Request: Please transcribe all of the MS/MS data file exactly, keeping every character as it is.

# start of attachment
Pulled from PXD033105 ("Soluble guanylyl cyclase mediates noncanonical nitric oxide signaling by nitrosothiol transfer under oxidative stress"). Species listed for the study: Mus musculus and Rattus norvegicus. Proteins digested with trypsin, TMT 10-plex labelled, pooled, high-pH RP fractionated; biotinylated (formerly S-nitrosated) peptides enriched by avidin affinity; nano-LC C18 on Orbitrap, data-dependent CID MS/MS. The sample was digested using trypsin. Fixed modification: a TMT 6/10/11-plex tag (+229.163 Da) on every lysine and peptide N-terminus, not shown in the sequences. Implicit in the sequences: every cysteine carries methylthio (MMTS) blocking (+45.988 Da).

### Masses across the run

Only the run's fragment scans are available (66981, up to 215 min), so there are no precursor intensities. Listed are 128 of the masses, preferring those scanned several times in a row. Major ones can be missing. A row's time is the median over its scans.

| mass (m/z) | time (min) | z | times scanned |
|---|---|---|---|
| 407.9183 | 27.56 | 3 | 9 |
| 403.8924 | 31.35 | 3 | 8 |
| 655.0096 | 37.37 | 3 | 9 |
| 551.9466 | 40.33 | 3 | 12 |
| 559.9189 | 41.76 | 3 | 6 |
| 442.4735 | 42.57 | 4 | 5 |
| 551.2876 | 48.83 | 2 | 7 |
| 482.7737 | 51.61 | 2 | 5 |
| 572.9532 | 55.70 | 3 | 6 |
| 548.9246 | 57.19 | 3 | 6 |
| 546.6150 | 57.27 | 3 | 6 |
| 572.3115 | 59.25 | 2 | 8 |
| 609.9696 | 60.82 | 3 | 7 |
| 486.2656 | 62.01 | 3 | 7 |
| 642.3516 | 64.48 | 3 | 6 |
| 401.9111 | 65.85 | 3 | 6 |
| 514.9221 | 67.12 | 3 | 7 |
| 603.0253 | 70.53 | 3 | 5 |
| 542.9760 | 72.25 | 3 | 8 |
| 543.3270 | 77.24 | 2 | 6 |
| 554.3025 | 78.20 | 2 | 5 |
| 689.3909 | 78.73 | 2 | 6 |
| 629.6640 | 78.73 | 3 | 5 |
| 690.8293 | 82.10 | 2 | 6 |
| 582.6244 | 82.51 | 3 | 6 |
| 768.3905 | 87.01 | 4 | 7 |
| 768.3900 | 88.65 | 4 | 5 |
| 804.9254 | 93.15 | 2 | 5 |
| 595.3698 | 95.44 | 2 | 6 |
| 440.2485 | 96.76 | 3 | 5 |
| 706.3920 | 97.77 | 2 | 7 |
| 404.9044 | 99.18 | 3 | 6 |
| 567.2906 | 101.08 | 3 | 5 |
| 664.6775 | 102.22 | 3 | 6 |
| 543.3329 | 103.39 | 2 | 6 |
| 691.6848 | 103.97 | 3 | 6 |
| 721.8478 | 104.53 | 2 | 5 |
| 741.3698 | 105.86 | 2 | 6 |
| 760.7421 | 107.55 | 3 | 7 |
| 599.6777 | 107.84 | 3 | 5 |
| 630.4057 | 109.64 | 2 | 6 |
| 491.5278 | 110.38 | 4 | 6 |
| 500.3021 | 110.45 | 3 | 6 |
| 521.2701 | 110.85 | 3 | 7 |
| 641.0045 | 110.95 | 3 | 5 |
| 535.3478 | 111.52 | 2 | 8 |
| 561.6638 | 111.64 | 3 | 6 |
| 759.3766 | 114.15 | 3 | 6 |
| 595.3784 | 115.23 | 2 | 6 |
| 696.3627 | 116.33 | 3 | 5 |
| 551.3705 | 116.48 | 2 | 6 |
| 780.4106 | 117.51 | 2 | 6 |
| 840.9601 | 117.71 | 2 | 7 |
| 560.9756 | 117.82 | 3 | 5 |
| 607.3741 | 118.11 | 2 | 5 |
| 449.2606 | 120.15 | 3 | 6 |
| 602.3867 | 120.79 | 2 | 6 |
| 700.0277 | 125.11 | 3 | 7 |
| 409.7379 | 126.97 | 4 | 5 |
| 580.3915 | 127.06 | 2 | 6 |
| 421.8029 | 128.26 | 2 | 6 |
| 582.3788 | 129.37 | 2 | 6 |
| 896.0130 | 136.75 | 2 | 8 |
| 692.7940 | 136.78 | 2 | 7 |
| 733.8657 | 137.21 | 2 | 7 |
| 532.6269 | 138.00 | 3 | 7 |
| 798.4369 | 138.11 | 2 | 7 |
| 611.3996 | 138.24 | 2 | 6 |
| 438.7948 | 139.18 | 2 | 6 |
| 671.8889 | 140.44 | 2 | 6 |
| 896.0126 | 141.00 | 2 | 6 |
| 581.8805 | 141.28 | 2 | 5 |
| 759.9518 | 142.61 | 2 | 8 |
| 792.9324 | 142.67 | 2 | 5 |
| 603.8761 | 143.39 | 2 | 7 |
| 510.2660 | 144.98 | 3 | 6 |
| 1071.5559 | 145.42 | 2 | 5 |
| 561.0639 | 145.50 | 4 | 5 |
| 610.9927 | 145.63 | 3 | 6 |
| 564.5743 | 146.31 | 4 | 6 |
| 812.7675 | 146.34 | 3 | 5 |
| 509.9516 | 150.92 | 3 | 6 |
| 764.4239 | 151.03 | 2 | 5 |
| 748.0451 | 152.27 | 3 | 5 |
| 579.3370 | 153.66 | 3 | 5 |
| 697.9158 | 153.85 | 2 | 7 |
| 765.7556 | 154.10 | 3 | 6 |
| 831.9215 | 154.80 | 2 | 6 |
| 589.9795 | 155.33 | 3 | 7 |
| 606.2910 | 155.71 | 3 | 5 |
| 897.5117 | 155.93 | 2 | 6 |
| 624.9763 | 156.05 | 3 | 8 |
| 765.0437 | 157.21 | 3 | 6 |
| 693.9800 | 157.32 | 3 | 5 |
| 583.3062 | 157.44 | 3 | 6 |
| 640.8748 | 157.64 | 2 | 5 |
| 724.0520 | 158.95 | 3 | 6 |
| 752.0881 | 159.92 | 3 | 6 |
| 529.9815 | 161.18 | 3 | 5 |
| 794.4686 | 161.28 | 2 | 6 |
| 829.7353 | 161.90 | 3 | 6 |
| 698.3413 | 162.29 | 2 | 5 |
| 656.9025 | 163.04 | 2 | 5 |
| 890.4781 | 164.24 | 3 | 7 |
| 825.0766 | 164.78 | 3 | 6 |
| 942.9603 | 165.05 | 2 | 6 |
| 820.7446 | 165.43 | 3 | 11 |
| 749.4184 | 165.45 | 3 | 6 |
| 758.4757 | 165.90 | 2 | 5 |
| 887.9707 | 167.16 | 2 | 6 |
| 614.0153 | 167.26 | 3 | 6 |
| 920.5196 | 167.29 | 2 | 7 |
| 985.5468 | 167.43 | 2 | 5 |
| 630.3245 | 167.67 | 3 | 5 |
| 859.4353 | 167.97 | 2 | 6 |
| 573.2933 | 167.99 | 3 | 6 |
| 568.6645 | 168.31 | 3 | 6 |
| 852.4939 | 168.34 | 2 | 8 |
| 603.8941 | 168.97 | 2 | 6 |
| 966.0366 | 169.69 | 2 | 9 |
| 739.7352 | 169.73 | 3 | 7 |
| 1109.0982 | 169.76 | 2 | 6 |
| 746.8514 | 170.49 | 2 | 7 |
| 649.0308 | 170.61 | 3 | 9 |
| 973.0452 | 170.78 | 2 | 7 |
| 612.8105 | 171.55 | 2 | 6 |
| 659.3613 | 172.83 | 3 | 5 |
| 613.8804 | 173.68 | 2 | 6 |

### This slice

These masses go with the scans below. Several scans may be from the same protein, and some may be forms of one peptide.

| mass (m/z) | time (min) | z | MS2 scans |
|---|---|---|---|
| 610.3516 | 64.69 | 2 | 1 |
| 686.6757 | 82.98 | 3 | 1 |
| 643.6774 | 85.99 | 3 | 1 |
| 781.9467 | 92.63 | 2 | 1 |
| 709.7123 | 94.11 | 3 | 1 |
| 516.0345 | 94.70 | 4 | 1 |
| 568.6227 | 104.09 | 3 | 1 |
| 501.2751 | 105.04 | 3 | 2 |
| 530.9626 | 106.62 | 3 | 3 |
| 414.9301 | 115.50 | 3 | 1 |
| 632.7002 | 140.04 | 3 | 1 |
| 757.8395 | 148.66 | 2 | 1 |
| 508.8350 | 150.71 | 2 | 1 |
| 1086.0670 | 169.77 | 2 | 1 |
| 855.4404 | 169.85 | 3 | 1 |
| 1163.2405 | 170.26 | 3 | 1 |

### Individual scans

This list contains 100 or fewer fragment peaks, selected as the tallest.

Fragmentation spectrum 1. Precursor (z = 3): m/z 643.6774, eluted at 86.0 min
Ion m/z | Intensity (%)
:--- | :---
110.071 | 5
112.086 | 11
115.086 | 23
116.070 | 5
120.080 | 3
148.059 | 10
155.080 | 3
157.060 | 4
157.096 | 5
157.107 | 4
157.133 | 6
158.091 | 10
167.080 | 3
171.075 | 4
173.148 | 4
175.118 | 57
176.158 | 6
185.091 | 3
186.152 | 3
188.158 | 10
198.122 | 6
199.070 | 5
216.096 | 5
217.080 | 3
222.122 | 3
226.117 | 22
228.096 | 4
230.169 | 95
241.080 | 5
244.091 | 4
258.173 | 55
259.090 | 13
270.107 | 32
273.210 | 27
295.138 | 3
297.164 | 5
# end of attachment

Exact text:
Pulled from PXD033105 ("Soluble guanylyl cyclase mediates noncanonical nitric oxide signaling by nitrosothiol transfer under oxidative stress"). Species listed for the study: Mus musculus and Rattus norvegicus. Proteins digested with trypsin, TMT 10-plex labelled, pooled, high-pH RP fractionated; biotinylated (formerly S-nitrosated) peptides enriched by avidin affinity; nano-LC C18 on Orbitrap, data-dependent CID MS/MS. The sample was digested using trypsin. Fixed modification: a TMT 6/10/11-plex tag (+229.163 Da) on every lysine and peptide N-terminus, not shown in the sequences. Implicit in the sequences: every cysteine carries methylthio (MMTS) blocking (+45.988 Da).

### Masses across the run

Only the run's fragment scans are available (66981, up to 215 min), so there are no precursor intensities. Listed are 128 of the masses, preferring those scanned several times in a row. Major ones can be missing. A row's time is the median over its scans.

| mass (m/z) | time (min) | z | times scanned |
|---|---|---|---|
| 407.9183 | 27.56 | 3 | 9 |
| 403.8924 | 31.35 | 3 | 8 |
| 655.0096 | 37.37 | 3 | 9 |
| 551.9466 | 40.33 | 3 | 12 |
| 559.9189 | 41.76 | 3 | 6 |
| 442.4735 | 42.57 | 4 | 5 |
| 551.2876 | 48.83 | 2 | 7 |
| 482.7737 | 51.61 | 2 | 5 |
| 572.9532 | 55.70 | 3 | 6 |
| 548.9246 | 57.19 | 3 | 6 |
| 546.6150 | 57.27 | 3 | 6 |
| 572.3115 | 59.25 | 2 | 8 |
| 609.9696 | 60.82 | 3 | 7 |
| 486.2656 | 62.01 | 3 | 7 |
| 642.3516 | 64.48 | 3 | 6 |
| 401.9111 | 65.85 | 3 | 6 |
| 514.9221 | 67.12 | 3 | 7 |
| 603.0253 | 70.53 | 3 | 5 |
| 542.9760 | 72.25 | 3 | 8 |
| 543.3270 | 77.24 | 2 | 6 |
| 554.3025 | 78.20 | 2 | 5 |
| 689.3909 | 78.73 | 2 | 6 |
| 629.6640 | 78.73 | 3 | 5 |
| 690.8293 | 82.10 | 2 | 6 |
| 582.6244 | 82.51 | 3 | 6 |
| 768.3905 | 87.01 | 4 | 7 |
| 768.3900 | 88.65 | 4 | 5 |
| 804.9254 | 93.15 | 2 | 5 |
| 595.3698 | 95.44 | 2 | 6 |
| 440.2485 | 96.76 | 3 | 5 |
| 706.3920 | 97.77 | 2 | 7 |
| 404.9044 | 99.18 | 3 | 6 |
| 567.2906 | 101.08 | 3 | 5 |
| 664.6775 | 102.22 | 3 | 6 |
| 543.3329 | 103.39 | 2 | 6 |
| 691.6848 | 103.97 | 3 | 6 |
| 721.8478 | 104.53 | 2 | 5 |
| 741.3698 | 105.86 | 2 | 6 |
| 760.7421 | 107.55 | 3 | 7 |
| 599.6777 | 107.84 | 3 | 5 |
| 630.4057 | 109.64 | 2 | 6 |
| 491.5278 | 110.38 | 4 | 6 |
| 500.3021 | 110.45 | 3 | 6 |
| 521.2701 | 110.85 | 3 | 7 |
| 641.0045 | 110.95 | 3 | 5 |
| 535.3478 | 111.52 | 2 | 8 |
| 561.6638 | 111.64 | 3 | 6 |
| 759.3766 | 114.15 | 3 | 6 |
| 595.3784 | 115.23 | 2 | 6 |
| 696.3627 | 116.33 | 3 | 5 |
| 551.3705 | 116.48 | 2 | 6 |
| 780.4106 | 117.51 | 2 | 6 |
| 840.9601 | 117.71 | 2 | 7 |
| 560.9756 | 117.82 | 3 | 5 |
| 607.3741 | 118.11 | 2 | 5 |
| 449.2606 | 120.15 | 3 | 6 |
| 602.3867 | 120.79 | 2 | 6 |
| 700.0277 | 125.11 | 3 | 7 |
| 409.7379 | 126.97 | 4 | 5 |
| 580.3915 | 127.06 | 2 | 6 |
| 421.8029 | 128.26 | 2 | 6 |
| 582.3788 | 129.37 | 2 | 6 |
| 896.0130 | 136.75 | 2 | 8 |
| 692.7940 | 136.78 | 2 | 7 |
| 733.8657 | 137.21 | 2 | 7 |
| 532.6269 | 138.00 | 3 | 7 |
| 798.4369 | 138.11 | 2 | 7 |
| 611.3996 | 138.24 | 2 | 6 |
| 438.7948 | 139.18 | 2 | 6 |
| 671.8889 | 140.44 | 2 | 6 |
| 896.0126 | 141.00 | 2 | 6 |
| 581.8805 | 141.28 | 2 | 5 |
| 759.9518 | 142.61 | 2 | 8 |
| 792.9324 | 142.67 | 2 | 5 |
| 603.8761 | 143.39 | 2 | 7 |
| 510.2660 | 144.98 | 3 | 6 |
| 1071.5559 | 145.42 | 2 | 5 |
| 561.0639 | 145.50 | 4 | 5 |
| 610.9927 | 145.63 | 3 | 6 |
| 564.5743 | 146.31 | 4 | 6 |
| 812.7675 | 146.34 | 3 | 5 |
| 509.9516 | 150.92 | 3 | 6 |
| 764.4239 | 151.03 | 2 | 5 |
| 748.0451 | 152.27 | 3 | 5 |
| 579.3370 | 153.66 | 3 | 5 |
| 697.9158 | 153.85 | 2 | 7 |
| 765.7556 | 154.10 | 3 | 6 |
| 831.9215 | 154.80 | 2 | 6 |
| 589.9795 | 155.33 | 3 | 7 |
| 606.2910 | 155.71 | 3 | 5 |
| 897.5117 | 155.93 | 2 | 6 |
| 624.9763 | 156.05 | 3 | 8 |
| 765.0437 | 157.21 | 3 | 6 |
| 693.9800 | 157.32 | 3 | 5 |
| 583.3062 | 157.44 | 3 | 6 |
| 640.8748 | 157.64 | 2 | 5 |
| 724.0520 | 158.95 | 3 | 6 |
| 752.0881 | 159.92 | 3 | 6 |
| 529.9815 | 161.18 | 3 | 5 |
| 794.4686 | 161.28 | 2 | 6 |
| 829.7353 | 161.90 | 3 | 6 |
| 698.3413 | 162.29 | 2 | 5 |
| 656.9025 | 163.04 | 2 | 5 |
| 890.4781 | 164.24 | 3 | 7 |
| 825.0766 | 164.78 | 3 | 6 |
| 942.9603 | 165.05 | 2 | 6 |
| 820.7446 | 165.43 | 3 | 11 |
| 749.4184 | 165.45 | 3 | 6 |
| 758.4757 | 165.90 | 2 | 5 |
| 887.9707 | 167.16 | 2 | 6 |
| 614.0153 | 167.26 | 3 | 6 |
| 920.5196 | 167.29 | 2 | 7 |
| 985.5468 | 167.43 | 2 | 5 |
| 630.3245 | 167.67 | 3 | 5 |
| 859.4353 | 167.97 | 2 | 6 |
| 573.2933 | 167.99 | 3 | 6 |
| 568.6645 | 168.31 | 3 | 6 |
| 852.4939 | 168.34 | 2 | 8 |
| 603.8941 | 168.97 | 2 | 6 |
| 966.0366 | 169.69 | 2 | 9 |
| 739.7352 | 169.73 | 3 | 7 |
| 1109.0982 | 169.76 | 2 | 6 |
| 746.8514 | 170.49 | 2 | 7 |
| 649.0308 | 170.61 | 3 | 9 |
| 973.0452 | 170.78 | 2 | 7 |
| 612.8105 | 171.55 | 2 | 6 |
| 659.3613 | 172.83 | 3 | 5 |
| 613.8804 | 173.68 | 2 | 6 |

### This slice

These masses go with the scans below. Several scans may be from the same protein, and some may be forms of one peptide.

| mass (m/z) | time (min) | z | MS2 scans |
|---|---|---|---|
| 610.3516 | 64.69 | 2 | 1 |
| 686.6757 | 82.98 | 3 | 1 |
| 643.6774 | 85.99 | 3 | 1 |
| 781.9467 | 92.63 | 2 | 1 |
| 709.7123 | 94.11 | 3 | 1 |
| 516.0345 | 94.70 | 4 | 1 |
| 568.6227 | 104.09 | 3 | 1 |
| 501.2751 | 105.04 | 3 | 2 |
| 530.9626 | 106.62 | 3 | 3 |
| 414.9301 | 115.50 | 3 | 1 |
| 632.7002 | 140.04 | 3 | 1 |
| 757.8395 | 148.66 | 2 | 1 |
| 508.8350 | 150.71 | 2 | 1 |
| 1086.0670 | 169.77 | 2 | 1 |
| 855.4404 | 169.85 | 3 | 1 |
| 1163.2405 | 170.26 | 3 | 1 |

### Individual scans

This list contains 100 or fewer fragment peaks, selected as the tallest.

Fragmentation spectrum 1. Precursor (z = 3): m/z 643.6774, eluted at 86.0 min
Ion m/z | Intensity (%)
:--- | :---
110.071 | 5
112.086 | 11
115.086 | 23
116.070 | 5
120.080 | 3
148.059 | 10
155.080 | 3
157.060 | 4
157.096 | 5
157.107 | 4
157.133 | 6
158.091 | 10
167.080 | 3
171.075 | 4
173.148 | 4
175.118 | 57
176.158 | 6
185.091 | 3
186.152 | 3
188.158 | 10
198.122 | 6
199.070 | 5
216.096 | 5
217.080 | 3
222.122 | 3
226.117 | 22
228.096 | 4
230.169 | 95
241.080 | 5
244.091 | 4
258.173 | 55
259.090 | 13
270.107 | 32
273.210 | 27
295.138 | 3
297.164 | 5